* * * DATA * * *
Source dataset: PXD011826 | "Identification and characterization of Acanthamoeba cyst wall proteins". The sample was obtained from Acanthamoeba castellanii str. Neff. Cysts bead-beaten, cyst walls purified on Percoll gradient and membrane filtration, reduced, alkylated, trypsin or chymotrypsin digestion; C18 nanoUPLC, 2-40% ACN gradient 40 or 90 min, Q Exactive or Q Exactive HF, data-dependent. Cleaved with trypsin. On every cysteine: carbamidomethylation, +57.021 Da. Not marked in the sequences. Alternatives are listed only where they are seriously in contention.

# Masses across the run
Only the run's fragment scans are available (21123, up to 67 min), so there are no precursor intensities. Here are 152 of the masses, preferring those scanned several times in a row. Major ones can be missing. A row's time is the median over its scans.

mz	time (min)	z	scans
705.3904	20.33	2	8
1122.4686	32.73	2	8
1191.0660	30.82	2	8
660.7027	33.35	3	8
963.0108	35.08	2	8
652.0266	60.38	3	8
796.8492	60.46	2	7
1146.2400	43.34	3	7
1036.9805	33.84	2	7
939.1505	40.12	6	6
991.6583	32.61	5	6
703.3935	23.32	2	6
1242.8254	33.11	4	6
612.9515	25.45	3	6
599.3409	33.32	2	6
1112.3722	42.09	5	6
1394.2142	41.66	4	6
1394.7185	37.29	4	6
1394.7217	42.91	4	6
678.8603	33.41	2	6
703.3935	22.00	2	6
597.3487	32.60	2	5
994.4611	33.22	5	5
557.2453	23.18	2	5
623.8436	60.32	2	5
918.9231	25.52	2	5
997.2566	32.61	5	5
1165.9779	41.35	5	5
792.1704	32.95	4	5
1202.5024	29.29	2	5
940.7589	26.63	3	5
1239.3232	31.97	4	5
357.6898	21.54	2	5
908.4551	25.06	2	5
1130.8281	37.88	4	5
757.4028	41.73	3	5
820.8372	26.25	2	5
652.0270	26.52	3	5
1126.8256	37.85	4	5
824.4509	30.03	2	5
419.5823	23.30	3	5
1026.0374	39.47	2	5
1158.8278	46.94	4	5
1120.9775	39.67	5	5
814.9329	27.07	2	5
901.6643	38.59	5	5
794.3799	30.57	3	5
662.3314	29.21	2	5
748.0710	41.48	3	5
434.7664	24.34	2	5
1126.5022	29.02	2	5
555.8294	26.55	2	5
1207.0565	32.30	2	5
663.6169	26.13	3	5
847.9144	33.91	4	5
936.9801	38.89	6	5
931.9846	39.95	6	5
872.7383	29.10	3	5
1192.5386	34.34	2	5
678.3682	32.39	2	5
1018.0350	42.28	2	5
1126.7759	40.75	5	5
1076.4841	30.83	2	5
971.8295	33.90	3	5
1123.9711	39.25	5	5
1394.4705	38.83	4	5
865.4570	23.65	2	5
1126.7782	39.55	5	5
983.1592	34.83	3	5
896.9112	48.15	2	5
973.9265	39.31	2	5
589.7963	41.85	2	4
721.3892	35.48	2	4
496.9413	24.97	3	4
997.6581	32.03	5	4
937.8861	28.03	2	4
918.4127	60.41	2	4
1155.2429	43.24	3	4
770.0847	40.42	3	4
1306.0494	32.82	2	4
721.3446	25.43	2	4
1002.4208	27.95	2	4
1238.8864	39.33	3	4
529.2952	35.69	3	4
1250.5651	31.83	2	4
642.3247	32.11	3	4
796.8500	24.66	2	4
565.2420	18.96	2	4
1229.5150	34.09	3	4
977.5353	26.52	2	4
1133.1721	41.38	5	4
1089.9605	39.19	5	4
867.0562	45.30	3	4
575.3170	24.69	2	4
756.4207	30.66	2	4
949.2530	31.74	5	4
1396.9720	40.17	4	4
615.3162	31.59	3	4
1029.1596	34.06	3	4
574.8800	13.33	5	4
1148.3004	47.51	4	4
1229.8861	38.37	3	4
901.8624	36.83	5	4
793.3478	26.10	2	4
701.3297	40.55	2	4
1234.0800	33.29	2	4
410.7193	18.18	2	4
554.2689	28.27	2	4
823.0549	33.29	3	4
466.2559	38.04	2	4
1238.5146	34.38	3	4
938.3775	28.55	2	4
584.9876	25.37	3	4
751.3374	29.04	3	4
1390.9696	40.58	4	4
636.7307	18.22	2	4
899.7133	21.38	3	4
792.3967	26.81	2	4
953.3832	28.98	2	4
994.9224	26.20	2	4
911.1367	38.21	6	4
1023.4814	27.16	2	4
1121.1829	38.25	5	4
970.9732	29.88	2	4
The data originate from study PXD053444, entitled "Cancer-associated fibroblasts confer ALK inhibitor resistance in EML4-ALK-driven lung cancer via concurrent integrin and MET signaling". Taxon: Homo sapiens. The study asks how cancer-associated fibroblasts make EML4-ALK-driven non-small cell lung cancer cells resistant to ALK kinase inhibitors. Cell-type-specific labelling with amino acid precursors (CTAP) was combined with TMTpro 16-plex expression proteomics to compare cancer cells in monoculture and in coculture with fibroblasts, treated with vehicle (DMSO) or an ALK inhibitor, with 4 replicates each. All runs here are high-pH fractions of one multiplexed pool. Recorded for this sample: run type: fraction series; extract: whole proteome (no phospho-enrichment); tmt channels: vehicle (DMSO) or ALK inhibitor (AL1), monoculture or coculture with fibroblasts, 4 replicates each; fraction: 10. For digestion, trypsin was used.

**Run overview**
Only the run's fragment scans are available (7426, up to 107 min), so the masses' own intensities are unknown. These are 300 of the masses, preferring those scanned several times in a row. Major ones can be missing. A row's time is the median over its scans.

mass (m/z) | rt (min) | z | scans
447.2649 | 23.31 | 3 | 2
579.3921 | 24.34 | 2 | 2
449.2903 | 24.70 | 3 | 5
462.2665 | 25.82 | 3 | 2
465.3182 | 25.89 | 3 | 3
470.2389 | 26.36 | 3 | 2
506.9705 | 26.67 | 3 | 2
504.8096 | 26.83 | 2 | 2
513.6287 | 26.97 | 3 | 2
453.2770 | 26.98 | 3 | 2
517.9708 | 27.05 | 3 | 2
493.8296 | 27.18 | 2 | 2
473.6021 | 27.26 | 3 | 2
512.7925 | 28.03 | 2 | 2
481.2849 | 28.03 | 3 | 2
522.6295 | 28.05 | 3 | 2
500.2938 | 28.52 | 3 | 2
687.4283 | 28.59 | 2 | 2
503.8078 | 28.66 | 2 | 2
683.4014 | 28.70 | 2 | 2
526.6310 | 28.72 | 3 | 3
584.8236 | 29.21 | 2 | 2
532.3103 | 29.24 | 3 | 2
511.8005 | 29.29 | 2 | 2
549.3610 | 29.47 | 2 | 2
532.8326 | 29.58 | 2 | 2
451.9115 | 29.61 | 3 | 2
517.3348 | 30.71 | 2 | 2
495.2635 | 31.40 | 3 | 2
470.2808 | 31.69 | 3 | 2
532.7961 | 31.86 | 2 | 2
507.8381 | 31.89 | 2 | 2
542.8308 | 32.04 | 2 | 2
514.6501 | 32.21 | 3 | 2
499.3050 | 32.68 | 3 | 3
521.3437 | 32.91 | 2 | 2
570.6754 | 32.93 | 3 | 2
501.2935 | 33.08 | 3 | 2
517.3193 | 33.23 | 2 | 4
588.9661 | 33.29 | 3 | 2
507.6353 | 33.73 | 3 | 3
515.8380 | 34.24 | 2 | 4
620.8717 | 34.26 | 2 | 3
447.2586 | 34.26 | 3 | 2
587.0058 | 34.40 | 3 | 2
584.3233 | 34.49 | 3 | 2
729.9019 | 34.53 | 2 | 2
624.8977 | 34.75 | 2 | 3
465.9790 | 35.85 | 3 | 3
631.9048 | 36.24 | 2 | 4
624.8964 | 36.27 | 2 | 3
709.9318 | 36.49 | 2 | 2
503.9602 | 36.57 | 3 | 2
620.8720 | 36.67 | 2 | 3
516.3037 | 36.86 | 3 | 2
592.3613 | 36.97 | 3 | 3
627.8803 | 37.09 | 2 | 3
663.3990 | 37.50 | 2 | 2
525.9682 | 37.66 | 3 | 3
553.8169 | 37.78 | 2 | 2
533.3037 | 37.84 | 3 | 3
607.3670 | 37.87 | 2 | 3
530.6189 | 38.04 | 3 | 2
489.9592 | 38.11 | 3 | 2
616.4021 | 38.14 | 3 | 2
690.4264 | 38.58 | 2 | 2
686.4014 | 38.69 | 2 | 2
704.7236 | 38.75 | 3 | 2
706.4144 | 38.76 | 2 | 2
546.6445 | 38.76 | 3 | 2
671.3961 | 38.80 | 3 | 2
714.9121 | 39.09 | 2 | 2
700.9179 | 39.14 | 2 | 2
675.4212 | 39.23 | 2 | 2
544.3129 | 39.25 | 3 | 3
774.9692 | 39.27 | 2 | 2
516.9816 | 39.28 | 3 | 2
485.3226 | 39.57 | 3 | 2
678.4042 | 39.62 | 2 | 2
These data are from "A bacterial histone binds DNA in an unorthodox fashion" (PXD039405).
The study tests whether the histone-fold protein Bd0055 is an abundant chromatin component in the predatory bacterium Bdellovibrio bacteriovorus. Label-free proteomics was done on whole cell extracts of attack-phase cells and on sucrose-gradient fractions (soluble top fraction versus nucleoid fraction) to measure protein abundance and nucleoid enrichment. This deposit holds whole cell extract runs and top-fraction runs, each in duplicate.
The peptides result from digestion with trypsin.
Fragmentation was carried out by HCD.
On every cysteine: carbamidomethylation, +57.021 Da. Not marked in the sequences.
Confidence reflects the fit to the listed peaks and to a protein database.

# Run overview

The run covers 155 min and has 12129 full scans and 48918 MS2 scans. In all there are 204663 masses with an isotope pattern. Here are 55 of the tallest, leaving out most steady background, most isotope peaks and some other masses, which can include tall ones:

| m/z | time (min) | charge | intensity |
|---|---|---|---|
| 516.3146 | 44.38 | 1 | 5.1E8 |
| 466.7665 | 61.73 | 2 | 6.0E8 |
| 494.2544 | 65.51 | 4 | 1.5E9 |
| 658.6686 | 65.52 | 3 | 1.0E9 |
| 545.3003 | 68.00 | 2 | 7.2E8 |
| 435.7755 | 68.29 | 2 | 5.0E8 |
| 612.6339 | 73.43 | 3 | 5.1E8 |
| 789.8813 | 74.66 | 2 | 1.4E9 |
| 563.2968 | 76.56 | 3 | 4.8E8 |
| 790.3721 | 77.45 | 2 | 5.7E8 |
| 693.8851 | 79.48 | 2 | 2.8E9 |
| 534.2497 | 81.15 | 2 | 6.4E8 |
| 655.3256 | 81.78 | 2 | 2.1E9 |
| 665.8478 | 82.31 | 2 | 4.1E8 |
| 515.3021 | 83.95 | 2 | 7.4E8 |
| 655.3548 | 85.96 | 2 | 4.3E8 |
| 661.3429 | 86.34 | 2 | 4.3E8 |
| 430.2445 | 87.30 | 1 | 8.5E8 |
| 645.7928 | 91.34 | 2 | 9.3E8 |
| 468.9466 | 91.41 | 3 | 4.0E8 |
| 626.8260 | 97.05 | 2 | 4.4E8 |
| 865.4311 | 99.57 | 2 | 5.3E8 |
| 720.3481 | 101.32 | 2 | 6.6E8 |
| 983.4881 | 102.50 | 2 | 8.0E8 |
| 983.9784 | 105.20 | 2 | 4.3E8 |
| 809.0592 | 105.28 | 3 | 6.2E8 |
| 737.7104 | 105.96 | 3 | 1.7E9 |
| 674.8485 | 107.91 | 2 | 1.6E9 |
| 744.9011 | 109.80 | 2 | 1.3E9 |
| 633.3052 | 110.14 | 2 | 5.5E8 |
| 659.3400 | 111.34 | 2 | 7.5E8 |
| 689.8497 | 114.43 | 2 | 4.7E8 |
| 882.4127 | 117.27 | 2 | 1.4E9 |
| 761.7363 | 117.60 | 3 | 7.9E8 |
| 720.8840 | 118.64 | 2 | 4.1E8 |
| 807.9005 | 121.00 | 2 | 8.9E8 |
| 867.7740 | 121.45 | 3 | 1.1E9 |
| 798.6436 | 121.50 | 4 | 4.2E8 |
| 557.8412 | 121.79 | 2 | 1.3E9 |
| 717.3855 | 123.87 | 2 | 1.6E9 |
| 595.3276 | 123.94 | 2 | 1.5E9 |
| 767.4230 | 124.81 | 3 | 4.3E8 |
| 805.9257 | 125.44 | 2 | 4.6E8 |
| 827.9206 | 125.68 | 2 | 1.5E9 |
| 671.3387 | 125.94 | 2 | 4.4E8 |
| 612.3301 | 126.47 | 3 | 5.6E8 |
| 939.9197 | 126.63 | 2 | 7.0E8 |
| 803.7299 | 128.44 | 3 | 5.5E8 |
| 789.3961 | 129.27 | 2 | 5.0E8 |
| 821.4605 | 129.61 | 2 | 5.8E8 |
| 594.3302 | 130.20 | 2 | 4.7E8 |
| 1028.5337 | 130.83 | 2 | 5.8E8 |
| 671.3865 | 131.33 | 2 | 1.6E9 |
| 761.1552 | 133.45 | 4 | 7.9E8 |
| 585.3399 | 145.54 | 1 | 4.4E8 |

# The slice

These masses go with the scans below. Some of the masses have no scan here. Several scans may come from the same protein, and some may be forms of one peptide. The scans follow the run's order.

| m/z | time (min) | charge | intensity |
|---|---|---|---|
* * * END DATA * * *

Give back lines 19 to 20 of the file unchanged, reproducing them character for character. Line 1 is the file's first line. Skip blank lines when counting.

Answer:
599.3409	33.32	2	6
1112.3722	42.09	5	6